Product Type: Amazon Tablet PCs / eBook Readers
Newest Review: ... has an integrated store where you can buy your books, after linking it with your Amazon account, you can navigate through and pick a book a... more
An excellent e-reader
Amazon Kindle 3
Member Name: bunbun2
Amazon Kindle 3
Advantages: Portability, ease of use, excellent display, good range of books available
Disadvantages: Tied to Amazon's proprietary format-though it is possible to convert other formats
There is a lot of debate about reading on computers and other electronic devices as opposed to traditional paper and ink. Personally I've been happy to read news mostly online for many years now, so the computer issue is not as major as it might be. I also have to confess that I do like gadgets. I often joke that if it has an lcd display, some buttons and flashing lights I'll probably be happy with it, so the Kindle was always likely to be a winner with me. I have an Iphone and Ipad, and had already tried the Kindle apps for both of these devices, so I thought I knew what to expect. The Ipad app particularly is quite pleasant to use, and the Kindle picture at startup looks particularly good in colour-more of this later.
When I first saw a Kindle "in the flesh" I was struck by the small size. It really is a slim, low-profile object. When you open the box, you relly do see how neat the device is, with the display dominating and the tidy and efficient keyboard underneath. Of course, the first thing you want to do is use it, and there was enough charge in mine to get started. I was able to connect to my home wi-fi quickly and easily, and then to the Amazon account which was already set up-this can easily be changed if necessary. It is then easily possible to download any books purchased on other devices, even to the page you last got to. I appreciated this as I had a reasonable number of free books I had downloaded from Amazon.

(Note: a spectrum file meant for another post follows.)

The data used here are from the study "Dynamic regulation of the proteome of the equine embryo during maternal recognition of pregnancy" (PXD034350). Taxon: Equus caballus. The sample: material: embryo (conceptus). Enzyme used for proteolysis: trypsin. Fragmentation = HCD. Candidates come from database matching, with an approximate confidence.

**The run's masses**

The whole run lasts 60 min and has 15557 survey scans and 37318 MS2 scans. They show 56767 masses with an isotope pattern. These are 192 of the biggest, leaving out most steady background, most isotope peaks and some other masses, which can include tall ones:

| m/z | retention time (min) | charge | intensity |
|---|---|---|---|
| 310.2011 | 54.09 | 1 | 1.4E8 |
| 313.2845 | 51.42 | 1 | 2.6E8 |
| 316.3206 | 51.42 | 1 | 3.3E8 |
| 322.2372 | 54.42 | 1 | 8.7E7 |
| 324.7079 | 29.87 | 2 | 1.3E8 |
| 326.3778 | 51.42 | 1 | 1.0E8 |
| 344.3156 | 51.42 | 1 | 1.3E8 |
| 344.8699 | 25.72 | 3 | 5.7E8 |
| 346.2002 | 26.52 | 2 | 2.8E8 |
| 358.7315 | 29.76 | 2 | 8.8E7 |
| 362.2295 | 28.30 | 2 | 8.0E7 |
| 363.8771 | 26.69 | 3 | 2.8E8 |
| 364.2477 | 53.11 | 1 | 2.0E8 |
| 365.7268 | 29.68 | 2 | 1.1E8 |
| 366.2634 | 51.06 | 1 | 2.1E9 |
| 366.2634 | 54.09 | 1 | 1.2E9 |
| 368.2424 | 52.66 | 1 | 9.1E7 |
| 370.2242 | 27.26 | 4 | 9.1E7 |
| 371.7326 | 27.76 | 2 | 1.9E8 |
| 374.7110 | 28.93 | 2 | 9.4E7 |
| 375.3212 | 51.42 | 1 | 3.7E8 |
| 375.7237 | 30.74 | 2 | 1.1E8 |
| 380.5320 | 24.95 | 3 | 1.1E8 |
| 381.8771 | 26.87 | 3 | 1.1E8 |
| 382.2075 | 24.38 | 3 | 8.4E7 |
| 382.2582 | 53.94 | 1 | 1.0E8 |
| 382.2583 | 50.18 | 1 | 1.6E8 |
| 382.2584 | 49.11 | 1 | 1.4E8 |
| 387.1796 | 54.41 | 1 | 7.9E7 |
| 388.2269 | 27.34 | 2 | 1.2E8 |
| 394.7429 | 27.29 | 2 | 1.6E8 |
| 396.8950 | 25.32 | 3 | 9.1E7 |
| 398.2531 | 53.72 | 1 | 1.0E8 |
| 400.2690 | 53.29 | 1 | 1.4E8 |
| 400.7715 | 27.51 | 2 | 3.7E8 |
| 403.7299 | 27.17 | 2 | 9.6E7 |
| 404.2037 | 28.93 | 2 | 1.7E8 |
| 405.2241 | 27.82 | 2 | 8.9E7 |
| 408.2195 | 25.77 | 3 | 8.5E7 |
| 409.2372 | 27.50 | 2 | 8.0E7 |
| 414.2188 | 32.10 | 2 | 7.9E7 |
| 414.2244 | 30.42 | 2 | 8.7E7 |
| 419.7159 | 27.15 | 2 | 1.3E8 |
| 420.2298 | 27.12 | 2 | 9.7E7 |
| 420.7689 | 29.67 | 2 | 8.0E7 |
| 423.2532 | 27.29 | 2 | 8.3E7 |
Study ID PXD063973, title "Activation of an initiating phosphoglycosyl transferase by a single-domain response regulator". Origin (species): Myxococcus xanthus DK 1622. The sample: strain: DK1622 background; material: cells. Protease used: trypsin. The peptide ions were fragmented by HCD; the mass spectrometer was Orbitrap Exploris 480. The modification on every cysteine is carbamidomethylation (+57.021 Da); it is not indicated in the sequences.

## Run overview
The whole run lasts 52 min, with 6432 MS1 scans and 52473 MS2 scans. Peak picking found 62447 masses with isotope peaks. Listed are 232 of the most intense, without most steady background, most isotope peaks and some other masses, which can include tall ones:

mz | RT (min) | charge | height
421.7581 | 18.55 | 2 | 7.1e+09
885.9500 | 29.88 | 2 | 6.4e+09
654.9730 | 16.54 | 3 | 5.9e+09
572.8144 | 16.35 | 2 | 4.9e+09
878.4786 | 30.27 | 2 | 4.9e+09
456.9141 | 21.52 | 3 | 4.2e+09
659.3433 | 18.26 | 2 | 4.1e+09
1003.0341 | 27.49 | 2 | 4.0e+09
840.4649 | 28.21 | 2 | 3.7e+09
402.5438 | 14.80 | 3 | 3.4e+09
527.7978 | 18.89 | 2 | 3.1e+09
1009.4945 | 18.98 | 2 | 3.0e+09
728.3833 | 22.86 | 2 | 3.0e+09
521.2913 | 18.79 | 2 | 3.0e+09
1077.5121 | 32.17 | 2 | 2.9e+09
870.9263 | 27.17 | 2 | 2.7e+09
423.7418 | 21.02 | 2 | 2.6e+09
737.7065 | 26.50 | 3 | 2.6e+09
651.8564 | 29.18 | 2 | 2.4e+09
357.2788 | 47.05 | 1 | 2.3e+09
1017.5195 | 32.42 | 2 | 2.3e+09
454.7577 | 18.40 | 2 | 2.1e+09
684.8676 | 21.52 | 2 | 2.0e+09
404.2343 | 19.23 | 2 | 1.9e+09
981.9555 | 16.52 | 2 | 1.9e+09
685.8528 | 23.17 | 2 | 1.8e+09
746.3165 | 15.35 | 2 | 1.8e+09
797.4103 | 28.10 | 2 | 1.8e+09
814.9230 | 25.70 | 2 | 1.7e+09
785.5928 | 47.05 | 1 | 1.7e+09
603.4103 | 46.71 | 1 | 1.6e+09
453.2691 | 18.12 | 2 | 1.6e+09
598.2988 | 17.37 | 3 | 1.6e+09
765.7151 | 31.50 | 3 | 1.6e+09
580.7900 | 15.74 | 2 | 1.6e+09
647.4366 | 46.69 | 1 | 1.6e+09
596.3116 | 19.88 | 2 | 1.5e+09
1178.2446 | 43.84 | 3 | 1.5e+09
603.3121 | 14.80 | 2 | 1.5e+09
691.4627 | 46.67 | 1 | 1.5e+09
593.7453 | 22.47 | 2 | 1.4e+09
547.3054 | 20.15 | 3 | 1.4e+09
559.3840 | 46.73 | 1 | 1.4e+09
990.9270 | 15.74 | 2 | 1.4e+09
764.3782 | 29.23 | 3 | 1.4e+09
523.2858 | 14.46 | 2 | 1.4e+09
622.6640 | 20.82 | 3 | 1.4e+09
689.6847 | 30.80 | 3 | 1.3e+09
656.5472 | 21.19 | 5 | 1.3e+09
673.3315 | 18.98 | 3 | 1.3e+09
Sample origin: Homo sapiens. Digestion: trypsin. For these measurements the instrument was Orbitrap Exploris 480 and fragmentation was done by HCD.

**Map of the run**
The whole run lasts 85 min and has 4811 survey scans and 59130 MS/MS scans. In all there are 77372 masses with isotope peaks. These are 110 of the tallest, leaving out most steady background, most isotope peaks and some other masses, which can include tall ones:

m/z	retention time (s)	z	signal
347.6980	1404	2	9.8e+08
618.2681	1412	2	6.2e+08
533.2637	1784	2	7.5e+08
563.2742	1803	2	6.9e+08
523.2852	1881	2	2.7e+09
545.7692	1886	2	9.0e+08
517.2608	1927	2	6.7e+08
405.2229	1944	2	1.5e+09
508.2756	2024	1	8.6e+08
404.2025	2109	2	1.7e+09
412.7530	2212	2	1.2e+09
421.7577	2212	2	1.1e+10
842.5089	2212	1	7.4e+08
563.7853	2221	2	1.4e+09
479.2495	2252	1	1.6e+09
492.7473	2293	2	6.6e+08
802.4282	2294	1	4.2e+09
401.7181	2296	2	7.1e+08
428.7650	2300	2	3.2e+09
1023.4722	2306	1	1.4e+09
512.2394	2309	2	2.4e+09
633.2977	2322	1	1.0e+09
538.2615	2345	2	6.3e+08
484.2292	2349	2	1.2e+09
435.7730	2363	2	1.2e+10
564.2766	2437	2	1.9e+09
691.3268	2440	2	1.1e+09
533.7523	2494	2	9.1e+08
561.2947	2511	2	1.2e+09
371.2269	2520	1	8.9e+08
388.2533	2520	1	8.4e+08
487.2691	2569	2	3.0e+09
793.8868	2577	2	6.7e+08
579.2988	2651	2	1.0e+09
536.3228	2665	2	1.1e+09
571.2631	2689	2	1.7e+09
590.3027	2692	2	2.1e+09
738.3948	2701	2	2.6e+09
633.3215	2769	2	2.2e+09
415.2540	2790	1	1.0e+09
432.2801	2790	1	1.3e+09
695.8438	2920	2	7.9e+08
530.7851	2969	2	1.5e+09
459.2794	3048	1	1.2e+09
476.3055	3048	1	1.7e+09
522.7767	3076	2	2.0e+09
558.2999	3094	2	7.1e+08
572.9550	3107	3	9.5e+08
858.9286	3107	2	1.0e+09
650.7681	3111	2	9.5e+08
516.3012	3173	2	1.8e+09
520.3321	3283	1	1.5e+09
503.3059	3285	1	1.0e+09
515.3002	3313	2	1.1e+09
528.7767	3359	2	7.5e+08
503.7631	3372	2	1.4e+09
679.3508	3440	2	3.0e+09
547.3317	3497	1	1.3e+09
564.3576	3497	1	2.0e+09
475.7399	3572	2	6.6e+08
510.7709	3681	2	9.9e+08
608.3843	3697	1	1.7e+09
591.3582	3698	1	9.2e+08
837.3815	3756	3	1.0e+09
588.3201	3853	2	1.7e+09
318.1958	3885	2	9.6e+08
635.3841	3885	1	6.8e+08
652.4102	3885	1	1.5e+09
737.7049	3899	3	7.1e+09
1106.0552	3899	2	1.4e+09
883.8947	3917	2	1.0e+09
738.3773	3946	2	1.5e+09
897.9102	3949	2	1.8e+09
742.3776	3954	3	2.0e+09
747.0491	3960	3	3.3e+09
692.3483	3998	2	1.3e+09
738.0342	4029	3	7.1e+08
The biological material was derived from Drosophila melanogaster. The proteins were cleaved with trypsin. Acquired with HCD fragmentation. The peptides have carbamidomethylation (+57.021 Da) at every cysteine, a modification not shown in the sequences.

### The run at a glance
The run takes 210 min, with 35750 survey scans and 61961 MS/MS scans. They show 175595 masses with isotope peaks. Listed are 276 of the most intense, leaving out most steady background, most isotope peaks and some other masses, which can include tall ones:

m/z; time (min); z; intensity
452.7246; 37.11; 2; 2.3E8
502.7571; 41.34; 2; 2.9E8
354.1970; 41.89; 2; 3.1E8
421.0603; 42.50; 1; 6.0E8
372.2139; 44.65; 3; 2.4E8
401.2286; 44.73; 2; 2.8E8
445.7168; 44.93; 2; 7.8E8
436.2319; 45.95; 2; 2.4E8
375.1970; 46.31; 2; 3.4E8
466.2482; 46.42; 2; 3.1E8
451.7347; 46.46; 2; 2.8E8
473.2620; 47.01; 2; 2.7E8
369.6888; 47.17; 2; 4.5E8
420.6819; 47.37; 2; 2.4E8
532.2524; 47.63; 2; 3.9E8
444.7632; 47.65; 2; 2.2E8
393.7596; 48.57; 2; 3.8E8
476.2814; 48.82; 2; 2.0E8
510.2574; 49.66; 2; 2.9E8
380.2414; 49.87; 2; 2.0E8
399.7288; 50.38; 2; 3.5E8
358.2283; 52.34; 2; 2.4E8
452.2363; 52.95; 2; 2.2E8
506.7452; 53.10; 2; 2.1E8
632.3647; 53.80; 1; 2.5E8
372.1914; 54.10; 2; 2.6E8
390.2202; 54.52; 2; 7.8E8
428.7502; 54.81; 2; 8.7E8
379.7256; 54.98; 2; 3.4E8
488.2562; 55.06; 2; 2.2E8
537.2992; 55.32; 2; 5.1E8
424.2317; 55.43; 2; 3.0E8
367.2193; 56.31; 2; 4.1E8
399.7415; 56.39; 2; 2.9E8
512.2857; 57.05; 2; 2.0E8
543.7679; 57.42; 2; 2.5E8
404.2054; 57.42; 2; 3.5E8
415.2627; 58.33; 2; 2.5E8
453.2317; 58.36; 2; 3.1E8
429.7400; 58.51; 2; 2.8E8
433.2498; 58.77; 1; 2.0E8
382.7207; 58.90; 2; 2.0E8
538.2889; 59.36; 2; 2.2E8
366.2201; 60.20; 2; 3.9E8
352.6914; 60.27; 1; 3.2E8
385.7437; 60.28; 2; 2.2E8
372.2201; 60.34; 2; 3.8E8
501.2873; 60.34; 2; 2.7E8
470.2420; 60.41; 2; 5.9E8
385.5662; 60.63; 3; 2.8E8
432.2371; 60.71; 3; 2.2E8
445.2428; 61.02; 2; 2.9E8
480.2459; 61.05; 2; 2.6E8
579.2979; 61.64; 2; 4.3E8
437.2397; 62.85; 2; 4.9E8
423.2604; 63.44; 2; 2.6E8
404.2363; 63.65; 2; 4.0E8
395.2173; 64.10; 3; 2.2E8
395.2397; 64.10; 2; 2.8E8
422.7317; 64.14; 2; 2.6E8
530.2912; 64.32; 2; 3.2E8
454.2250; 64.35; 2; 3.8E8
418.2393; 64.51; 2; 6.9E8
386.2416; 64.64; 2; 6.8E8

My main concern was the comparison with the Ipad app. I really enjoy the Ipad generally, and wondered how the Kindle would compare as a reader. The main point is how much lighter and easier to handle the Kindle is. It encourages you to pick it up and read for 5 minutes in a way that the Ipad or even a paper book simply doesn't. I have certainly read more than I normally would in the two weeks since I have had the Kindle, partly because of the "new gadget" element, but mostly because I have picked it up and read often. The Kindle wins over the Ipad for me because of its easy portability. Another feature of the Kindle is the ability to organise books into collections. This is extremely easy to do from the home screen, you can have as many collections as you want, and books can appear in more than one collection if you so wish. This does not seem to be available on the Ipad.
The display on the Kindle is excellent. The " E-Ink Pearl Technology" is a selling feature of the Kindle, and it really does work. It has a crispness of detail that I feel the Ipad doesn't match, such that the lack of colour doesn't really matter. It is also more comfortable to read-there is an element of "light shining in the eyes" with an Ipad that you don't get with a traditional book or with the Kindle. The display is flexible too-you can change typeface, size and orientation quickly and easily. This is a useful feature for tired eyes at the end of the day.